And then dessert….by this time I’d eaten so much, I didn’t think I could eat another bite. But of course I did. And Larry ate two. Dark chocolate lava cake with balsamic vinegar ice cream served with 2006 “Probation” Late Harvest Zinfandel. Need I say more?


Chef Royce Mori of the Red Crane and Dave and Anne Moulton of Burrell School Winery created perfect pairings for this evening. For each course they explained their selection/creation process and described the flavor profiles that made the pairings successful. Details such as personalized, autographed menus made each guest feel special. We will definitely return to both the restaurant and the winery.

I'm still obsessed with baseball and it continues to impact my cooking, eating and blogging. I almost wish the Giants had lost in the playoffs so I wouldn't be tied to the World Series game schedule. And even though the Giants lead the series 2-0, I’m a nervous wreck. I hated Thursday's game when the Rangers walked in all those runs. My son was a pitcher, so I just can’t bear to see any pitcher suffer that experience, even if it’s my team scoring the runs. A brief break today and the Series continues...

Sunday, October 24, 2010

Food and Wine Pairing, TAGGED and Maybe You Have Been, Too!

Before yesterday's baseball game, we made the four hour round trip drive to Kendall Jackson to pick up our wine club shipment. There’s a reason we don’t have it shipped to us. We always find something interesting to do there. And we usually select another new winery in the area to try as well.

We’ve done the KJ food and wine pairing before, but it changes seasonally, depending on what is fresh from the garden. There were seven pairings on the menu and we had three extra wines thrown in for comparison as well as an extra course at the end. There are definitely advantages to being a wine club member!


On the left is a buckwheat crepe with smoked ham hocks and Bellwether Farms carmody cheese paired with 2006 Highland Estates Seco Highlands Pinor Noir. The smokiness of the wine was very complimentary to the ham hocks, but we thought the ham overwhelmed the wine just a little. The other two were absolutely divine. The middle is one of my favorites that is always on the tasting menu- sweet tea brined pork belly slider with syrah BBQ sauce paired with a syrah. On the right is a Korean Kobe beef lettuce wrap paired with the 2005 Highland Estates Trace Ridge Cab. They also poured the Jackson Hills cab for comparison, but we agreed the original selection was the better choice.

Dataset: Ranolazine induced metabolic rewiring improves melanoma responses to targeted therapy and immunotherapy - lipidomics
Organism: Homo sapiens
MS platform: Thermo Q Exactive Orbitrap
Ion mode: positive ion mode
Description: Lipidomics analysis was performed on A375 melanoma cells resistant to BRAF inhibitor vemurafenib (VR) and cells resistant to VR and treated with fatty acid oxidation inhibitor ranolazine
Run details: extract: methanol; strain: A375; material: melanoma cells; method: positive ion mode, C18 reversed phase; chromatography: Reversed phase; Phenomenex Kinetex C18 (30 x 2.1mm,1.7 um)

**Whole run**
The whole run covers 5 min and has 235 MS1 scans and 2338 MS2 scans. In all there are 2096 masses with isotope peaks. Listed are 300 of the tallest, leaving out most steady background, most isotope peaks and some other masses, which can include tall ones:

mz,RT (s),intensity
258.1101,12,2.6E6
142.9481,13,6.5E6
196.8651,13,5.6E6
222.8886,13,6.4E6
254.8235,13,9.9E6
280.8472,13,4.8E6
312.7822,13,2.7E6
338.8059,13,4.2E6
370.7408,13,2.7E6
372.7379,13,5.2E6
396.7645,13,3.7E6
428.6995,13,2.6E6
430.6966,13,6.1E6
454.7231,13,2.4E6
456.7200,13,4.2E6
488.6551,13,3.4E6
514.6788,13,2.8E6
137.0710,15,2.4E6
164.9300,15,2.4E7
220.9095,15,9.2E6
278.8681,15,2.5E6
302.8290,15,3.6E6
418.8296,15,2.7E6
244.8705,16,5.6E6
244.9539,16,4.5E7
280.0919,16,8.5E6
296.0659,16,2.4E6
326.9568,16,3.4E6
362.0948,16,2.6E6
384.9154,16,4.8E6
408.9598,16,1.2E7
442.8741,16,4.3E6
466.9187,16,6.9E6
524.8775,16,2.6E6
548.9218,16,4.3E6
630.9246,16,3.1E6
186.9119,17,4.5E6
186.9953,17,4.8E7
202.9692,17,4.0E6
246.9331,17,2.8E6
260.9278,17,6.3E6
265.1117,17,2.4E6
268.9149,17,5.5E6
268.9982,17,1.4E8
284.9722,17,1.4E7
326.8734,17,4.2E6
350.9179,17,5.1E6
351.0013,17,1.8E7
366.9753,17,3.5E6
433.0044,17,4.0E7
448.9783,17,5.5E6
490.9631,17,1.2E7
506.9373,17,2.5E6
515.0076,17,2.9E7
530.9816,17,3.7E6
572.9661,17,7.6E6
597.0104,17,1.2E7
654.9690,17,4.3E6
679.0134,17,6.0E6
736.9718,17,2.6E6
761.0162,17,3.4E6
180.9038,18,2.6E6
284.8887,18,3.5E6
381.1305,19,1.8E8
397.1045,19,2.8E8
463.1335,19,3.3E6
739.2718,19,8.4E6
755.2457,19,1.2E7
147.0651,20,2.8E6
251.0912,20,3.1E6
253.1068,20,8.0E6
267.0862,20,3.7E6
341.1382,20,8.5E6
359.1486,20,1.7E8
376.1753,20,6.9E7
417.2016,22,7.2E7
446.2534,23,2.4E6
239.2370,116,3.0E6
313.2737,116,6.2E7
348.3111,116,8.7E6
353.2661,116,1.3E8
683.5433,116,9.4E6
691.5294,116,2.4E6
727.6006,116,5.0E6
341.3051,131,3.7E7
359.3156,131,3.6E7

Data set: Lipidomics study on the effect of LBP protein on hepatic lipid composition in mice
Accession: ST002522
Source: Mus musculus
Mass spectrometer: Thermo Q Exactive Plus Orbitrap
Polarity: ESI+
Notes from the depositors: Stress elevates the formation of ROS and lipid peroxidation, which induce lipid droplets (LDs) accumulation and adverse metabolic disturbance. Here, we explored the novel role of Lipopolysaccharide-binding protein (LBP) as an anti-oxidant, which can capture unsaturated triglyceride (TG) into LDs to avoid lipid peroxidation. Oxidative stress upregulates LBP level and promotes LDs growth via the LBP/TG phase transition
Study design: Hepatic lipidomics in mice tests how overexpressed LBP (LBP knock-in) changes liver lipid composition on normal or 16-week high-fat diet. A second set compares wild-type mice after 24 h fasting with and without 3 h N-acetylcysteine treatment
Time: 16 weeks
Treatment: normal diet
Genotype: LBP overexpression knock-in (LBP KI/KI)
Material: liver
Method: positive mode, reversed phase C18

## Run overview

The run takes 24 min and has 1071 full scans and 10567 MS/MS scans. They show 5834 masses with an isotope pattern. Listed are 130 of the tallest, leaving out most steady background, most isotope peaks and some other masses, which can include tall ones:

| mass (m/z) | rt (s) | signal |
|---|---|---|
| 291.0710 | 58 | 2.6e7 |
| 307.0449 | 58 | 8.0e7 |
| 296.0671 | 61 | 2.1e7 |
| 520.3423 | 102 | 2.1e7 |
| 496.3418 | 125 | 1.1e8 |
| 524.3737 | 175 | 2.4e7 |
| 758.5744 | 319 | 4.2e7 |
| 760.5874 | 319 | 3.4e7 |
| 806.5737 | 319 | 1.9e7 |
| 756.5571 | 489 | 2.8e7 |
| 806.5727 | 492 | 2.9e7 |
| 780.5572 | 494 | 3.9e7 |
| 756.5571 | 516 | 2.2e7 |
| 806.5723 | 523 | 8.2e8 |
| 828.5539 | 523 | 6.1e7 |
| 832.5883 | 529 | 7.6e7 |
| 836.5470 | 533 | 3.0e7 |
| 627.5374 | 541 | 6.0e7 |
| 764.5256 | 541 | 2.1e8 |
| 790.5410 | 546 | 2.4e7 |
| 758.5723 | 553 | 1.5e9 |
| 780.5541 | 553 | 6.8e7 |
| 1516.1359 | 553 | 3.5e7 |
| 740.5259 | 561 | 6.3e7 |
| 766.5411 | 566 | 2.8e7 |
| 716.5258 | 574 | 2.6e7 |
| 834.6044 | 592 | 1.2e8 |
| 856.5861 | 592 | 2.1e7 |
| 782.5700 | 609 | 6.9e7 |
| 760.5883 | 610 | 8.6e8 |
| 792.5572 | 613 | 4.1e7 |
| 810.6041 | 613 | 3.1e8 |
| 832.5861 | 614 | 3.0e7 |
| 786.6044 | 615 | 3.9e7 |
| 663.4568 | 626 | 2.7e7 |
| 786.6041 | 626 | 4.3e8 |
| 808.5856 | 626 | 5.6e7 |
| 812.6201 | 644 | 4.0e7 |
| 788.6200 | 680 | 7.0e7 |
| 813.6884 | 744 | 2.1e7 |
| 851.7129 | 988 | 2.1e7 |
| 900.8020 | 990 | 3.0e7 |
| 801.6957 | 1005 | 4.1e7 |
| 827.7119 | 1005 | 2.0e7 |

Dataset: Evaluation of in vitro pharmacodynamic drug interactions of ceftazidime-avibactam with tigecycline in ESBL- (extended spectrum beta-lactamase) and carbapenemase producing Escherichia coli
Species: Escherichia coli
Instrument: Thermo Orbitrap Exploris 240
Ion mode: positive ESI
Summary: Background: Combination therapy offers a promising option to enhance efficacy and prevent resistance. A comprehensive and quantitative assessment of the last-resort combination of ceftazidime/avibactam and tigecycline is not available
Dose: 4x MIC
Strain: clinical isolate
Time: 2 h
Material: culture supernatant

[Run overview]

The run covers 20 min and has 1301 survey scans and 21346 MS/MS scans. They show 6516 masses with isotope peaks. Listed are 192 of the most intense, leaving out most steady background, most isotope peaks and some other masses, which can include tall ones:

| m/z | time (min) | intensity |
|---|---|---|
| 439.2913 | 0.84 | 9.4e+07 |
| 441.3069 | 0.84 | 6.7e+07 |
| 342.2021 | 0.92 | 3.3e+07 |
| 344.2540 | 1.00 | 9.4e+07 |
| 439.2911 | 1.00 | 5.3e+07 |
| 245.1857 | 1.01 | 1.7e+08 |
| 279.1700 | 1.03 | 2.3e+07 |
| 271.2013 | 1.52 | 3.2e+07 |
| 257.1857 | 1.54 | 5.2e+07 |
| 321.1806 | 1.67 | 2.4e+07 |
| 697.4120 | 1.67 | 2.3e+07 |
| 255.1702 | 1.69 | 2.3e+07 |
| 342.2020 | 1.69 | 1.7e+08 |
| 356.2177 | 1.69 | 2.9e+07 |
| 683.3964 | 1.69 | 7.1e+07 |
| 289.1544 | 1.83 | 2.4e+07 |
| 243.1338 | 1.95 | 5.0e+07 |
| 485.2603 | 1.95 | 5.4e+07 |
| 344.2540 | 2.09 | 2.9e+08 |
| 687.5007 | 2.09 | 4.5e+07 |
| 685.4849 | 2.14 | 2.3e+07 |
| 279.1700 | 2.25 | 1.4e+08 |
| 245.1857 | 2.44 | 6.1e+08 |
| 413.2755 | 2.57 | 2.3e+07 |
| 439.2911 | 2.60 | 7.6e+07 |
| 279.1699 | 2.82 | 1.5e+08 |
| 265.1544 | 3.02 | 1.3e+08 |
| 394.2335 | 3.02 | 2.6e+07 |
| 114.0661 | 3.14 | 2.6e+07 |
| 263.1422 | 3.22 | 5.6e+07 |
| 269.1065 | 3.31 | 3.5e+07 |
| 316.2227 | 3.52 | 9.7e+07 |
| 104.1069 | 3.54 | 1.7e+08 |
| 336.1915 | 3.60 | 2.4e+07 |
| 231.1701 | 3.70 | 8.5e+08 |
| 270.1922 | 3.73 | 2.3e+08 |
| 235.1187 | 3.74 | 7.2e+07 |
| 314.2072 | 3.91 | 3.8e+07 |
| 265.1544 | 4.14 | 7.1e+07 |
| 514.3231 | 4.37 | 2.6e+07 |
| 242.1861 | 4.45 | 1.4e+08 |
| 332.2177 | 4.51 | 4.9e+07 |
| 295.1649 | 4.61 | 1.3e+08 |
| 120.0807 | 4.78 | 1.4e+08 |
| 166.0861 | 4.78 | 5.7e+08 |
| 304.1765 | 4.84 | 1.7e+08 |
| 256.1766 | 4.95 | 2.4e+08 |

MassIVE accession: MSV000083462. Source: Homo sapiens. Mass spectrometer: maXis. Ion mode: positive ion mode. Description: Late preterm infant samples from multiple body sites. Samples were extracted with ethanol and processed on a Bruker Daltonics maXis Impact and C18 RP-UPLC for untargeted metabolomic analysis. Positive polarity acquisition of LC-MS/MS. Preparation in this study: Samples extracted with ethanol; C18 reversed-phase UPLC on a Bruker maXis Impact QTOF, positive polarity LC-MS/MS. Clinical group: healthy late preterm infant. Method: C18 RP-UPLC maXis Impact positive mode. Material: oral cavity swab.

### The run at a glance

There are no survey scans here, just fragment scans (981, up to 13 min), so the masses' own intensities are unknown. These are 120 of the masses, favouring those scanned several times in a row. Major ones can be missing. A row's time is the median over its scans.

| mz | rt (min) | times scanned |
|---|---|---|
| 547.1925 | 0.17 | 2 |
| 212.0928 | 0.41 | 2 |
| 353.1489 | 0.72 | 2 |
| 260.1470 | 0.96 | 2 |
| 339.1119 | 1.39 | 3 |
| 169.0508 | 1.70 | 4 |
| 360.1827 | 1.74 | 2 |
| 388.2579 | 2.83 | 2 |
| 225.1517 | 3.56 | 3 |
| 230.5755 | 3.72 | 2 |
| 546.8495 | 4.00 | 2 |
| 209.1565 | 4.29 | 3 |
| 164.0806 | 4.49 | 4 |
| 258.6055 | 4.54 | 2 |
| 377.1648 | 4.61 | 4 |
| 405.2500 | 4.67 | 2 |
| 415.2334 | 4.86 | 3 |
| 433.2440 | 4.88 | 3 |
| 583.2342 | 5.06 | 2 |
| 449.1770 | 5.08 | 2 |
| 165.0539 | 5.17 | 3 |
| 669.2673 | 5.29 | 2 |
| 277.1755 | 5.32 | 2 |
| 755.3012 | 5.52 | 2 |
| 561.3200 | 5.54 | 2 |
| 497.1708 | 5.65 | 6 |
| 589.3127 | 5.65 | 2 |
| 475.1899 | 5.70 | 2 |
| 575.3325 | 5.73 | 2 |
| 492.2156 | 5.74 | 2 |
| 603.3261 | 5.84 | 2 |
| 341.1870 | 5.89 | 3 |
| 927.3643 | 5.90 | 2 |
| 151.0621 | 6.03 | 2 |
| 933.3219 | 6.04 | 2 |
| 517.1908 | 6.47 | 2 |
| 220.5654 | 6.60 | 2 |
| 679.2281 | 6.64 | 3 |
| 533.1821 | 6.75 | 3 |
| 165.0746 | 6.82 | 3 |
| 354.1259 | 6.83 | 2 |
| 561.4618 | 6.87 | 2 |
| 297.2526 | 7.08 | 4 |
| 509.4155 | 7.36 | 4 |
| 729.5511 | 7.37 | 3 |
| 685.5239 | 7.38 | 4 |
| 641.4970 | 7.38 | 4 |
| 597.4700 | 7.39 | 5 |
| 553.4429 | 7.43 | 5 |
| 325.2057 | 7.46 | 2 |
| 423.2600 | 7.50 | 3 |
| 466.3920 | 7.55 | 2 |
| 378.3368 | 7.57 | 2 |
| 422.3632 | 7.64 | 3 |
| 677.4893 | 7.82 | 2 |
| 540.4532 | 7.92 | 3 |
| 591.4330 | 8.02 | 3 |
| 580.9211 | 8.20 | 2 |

If you live near anywhere that offers food and wine pairings for a reasonable price, I recommend that you check it out. I learn something new every time. Plus it is a lot of fun. At KJ, the chef provides a very good explanation of how the pairings are developed and they enjoy hearing your input.

When I got home, I had a message from Kim at Liv Life that she had tagged me in a recent round of the blogger game of questions going around. I’ve been neglecting the blog due to the baseball games, so it was good that she gave me a heads up. Here are the responses to her questions.

1. What is your favorite restaurant? Ubuntu in Napa, California

2. When dining out do you prefer a fancy, dress up affair or casual with flip flops? Anywhere that the food is good, although it is fun to dress up occasionally

3. Do you do fast food? If so, what is your favorite? Way too often. There is an amazing place in Napa and now in San Francisco called Pica Pica that has the best fast food you could ever imagine. Venezuelan arepas, cachepas, empanadas and yucca fries

4. Do you remember one of the first recipes that you ever made? If so, do you still make it? It’s a tagliarini recipe from a neighbor when I was in junior high. I made it for a potluck at work recently and everyone thought it was a fancy lasagna.

5. The world is open to you. A personal private jet with pilot is waiting for your direction... Where will you go? All over Africa